It's Easter in the beach house of a Chilean well-to-do and nowadays family. A self-centered and successful father, a disoriented mother and a son overshadowed by his successful father. The ... See full summary »
Summertime. A cruising spot for men, tucked away on the shores of a lake. Franck falls in love with Michel. An attractive, potent and lethally dangerous man. Franck knows this, but wants to live out his passion anyway.
A boy who is believed to bring bad luck to everyone around him leads his family and two new friends through Laos to find a new home. After a calamity-filled journey through a land scarred ... See full summary »
Seeing a way to reassert control over her adult son's life when he faces manslaughter charges, an affluent Romanian woman sets out on a campaign of emotional and social manipulation to keep... See full summary »
Ryota Nonomiya is a successful businessman driven by money. When he learns that his biological son was switched with another child after birth, he must make a life-changing decision and choose his true son or the boy he raised as his own.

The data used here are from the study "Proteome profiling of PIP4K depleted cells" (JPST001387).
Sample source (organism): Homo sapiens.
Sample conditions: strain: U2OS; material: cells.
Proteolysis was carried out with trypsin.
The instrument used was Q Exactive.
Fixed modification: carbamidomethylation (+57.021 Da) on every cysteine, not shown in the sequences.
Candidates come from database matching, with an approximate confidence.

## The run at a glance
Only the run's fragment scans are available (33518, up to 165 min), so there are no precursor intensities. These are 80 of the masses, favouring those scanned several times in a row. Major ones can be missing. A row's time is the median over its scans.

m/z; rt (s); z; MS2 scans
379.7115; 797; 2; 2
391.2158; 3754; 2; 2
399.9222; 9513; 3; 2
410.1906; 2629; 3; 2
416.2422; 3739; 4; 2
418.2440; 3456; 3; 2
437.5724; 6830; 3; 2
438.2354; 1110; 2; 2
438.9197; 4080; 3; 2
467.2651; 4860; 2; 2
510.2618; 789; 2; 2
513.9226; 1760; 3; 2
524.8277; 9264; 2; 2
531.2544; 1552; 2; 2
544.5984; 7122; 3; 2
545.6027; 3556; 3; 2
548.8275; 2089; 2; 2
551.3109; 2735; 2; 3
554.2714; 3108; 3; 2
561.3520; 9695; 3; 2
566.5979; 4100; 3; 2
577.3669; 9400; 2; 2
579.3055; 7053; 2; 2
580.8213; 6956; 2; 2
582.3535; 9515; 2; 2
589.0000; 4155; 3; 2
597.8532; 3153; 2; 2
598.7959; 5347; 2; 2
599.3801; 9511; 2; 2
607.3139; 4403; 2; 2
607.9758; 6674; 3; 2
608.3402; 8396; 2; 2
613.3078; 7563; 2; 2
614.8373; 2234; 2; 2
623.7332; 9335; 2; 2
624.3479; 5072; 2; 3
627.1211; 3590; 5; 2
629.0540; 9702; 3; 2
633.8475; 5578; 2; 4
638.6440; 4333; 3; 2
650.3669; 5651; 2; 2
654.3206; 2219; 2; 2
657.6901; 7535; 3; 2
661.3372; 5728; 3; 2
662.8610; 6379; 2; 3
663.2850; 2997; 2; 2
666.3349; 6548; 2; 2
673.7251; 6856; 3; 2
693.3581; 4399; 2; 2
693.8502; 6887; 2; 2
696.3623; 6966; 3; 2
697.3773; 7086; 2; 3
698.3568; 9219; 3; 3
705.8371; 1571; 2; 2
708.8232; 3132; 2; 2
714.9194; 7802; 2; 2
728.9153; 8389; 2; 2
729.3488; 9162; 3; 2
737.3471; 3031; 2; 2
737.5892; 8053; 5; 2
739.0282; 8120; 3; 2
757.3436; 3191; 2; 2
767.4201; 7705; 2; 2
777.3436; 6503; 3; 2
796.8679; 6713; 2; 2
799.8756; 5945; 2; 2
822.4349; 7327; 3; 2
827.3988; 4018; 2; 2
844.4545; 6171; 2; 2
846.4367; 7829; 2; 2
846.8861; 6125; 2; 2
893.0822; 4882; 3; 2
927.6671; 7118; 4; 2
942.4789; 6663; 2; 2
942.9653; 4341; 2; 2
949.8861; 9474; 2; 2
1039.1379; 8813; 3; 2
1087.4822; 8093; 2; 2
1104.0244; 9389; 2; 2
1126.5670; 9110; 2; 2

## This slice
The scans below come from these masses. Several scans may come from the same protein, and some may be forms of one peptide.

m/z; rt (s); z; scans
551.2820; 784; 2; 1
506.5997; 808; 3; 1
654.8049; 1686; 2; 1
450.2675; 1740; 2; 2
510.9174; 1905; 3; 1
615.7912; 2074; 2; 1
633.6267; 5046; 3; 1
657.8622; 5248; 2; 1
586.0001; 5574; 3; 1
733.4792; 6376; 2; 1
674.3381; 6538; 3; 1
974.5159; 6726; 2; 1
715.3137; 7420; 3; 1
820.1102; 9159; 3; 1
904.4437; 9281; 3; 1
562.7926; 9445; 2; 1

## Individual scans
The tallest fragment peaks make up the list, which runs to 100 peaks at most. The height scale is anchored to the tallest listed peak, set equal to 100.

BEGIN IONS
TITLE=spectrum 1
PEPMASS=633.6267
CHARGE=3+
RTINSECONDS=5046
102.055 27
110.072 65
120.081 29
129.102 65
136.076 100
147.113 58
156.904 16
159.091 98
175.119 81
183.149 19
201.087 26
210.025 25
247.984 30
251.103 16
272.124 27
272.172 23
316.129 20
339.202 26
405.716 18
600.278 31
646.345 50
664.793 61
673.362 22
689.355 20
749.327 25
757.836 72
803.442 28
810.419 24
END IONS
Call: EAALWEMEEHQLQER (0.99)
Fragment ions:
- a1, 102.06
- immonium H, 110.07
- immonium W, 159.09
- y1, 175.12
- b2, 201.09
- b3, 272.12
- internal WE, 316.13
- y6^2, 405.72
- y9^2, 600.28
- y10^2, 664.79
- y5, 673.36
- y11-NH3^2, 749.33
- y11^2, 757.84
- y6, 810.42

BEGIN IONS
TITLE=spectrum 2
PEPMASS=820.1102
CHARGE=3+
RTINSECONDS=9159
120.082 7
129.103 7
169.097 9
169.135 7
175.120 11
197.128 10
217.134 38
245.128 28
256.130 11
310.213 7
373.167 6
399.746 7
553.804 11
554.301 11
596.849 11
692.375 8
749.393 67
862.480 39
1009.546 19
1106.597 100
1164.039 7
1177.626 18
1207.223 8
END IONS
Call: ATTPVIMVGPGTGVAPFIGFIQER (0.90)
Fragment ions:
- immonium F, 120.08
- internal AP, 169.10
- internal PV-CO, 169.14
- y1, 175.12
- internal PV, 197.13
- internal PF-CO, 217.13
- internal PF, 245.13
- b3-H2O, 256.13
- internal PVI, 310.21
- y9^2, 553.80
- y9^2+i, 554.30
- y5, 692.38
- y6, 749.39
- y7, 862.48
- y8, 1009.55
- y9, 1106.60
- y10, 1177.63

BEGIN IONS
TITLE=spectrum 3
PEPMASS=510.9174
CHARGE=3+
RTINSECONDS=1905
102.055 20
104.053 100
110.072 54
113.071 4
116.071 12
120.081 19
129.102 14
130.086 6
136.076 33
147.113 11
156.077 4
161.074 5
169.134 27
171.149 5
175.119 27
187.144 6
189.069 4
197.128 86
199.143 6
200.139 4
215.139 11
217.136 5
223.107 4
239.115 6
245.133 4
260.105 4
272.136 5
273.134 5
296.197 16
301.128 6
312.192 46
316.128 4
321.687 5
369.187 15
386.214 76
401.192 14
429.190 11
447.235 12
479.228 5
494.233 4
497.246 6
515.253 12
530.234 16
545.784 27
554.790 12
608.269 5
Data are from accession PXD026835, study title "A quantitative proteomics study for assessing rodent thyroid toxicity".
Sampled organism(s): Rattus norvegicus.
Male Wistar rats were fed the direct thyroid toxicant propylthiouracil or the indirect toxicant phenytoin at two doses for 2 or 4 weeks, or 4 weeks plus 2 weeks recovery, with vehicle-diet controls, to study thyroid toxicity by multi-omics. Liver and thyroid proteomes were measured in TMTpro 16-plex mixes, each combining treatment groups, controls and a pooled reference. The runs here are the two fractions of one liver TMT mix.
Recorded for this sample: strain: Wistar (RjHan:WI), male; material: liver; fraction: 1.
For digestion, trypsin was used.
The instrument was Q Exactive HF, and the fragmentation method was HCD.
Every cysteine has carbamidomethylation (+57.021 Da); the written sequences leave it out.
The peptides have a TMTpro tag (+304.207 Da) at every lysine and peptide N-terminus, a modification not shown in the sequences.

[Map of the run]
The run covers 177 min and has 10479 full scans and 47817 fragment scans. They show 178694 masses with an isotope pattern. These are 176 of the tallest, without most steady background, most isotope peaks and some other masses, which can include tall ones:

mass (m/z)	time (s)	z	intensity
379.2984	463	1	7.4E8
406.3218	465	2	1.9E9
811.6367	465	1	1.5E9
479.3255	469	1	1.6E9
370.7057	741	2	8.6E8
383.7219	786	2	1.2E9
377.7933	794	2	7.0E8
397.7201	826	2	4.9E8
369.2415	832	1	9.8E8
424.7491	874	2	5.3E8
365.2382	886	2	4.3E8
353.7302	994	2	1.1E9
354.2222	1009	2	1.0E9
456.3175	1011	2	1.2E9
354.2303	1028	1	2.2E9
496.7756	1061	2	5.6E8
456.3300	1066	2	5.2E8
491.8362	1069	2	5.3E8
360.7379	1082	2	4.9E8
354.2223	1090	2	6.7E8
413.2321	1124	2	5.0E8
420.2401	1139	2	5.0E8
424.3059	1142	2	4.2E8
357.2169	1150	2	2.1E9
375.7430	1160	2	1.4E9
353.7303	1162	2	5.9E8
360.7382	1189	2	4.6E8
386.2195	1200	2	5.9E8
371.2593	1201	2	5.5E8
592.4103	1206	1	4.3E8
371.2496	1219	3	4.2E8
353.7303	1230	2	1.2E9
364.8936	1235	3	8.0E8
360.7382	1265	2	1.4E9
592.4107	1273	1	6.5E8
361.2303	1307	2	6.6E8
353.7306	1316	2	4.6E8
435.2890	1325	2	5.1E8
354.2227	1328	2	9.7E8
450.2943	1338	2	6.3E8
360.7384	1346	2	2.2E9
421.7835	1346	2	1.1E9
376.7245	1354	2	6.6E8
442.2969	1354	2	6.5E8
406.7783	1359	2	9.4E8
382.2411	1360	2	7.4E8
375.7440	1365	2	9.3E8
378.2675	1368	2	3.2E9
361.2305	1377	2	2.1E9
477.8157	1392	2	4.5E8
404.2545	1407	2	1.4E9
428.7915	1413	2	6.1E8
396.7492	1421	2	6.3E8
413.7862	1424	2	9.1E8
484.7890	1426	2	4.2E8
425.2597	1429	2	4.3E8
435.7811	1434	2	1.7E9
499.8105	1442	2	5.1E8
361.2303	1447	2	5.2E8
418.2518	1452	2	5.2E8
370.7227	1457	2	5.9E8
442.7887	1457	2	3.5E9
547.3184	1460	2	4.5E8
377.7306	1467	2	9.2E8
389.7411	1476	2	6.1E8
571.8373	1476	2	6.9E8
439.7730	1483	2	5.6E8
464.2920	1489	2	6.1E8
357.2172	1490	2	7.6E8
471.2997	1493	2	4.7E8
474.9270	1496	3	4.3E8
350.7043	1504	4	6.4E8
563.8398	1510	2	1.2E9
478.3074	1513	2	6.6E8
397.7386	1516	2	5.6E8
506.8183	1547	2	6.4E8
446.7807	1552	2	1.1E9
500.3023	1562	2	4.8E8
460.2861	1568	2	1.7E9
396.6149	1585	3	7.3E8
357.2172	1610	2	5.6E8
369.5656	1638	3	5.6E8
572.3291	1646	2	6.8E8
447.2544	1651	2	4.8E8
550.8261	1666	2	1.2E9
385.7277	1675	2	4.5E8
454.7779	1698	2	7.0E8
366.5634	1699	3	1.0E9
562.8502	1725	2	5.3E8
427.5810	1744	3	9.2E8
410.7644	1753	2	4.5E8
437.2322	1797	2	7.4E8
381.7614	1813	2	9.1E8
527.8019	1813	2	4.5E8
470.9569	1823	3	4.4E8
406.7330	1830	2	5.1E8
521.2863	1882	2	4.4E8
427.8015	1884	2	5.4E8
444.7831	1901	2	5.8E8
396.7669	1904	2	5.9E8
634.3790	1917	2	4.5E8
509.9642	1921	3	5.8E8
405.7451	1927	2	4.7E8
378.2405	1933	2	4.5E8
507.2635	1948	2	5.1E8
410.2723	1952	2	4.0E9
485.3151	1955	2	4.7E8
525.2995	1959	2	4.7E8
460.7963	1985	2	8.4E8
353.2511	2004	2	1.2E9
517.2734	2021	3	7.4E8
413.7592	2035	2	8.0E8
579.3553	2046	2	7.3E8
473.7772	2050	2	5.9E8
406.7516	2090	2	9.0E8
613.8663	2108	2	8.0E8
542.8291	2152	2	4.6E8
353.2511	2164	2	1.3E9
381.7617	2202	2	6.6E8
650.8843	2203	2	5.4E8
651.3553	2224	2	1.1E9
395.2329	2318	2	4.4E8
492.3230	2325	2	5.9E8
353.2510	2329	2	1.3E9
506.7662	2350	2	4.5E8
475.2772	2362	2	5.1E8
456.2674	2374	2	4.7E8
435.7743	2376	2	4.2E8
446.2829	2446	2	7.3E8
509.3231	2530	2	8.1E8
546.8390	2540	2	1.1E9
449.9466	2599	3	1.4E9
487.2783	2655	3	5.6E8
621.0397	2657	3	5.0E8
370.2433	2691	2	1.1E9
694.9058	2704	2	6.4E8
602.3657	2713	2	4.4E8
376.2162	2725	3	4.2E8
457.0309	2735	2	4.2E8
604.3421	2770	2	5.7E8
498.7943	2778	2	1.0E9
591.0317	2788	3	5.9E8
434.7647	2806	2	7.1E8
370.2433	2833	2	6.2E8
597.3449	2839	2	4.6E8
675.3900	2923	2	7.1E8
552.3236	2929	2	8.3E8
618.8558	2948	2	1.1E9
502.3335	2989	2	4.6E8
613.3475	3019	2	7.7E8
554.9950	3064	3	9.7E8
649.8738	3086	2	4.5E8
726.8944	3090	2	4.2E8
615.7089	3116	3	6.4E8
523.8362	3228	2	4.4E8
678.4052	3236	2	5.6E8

WHO TOOK JOHNNY is an examination into the infamous thirty-year-old cold case behind the disappearance of Iowa paperboy Johnny Gosch, the first missing child to appear on a milk carton. The... See full summary »
An honest and intense portrait of a real woman, superbly interpreted
It is rare to find female portraits of real women, with all their imperfections, vulnerabilities, as well as their strength and courage. I have seen many movies trying to represent the female universe, but "Gloria" is in my opinion one of the most accurate, honest, real I have ever seen. In his picture there's not a single cliché , or pathetic, or melodramatic moment and the merit is to be given to Paulina Garcià who proves superb, she does not represent , she is a real woman, as if she were not playing. She offers such a variety of expressions, gestures , evidence of a great talent, her moments of joy are as intense as her down ones, proving always so charismatic and real. In the end we stay disarmed in front of this woman, who lives her sometimes desperate search for life in front of us, and we cannot but sympathize, smile, cry and feel with her. But her merit is shared by the director, quite significantly a man, and a young man, surprisingly capable of offering a very sensitive and mature view of the female world, and an equally honest view of a rather miserable male universe.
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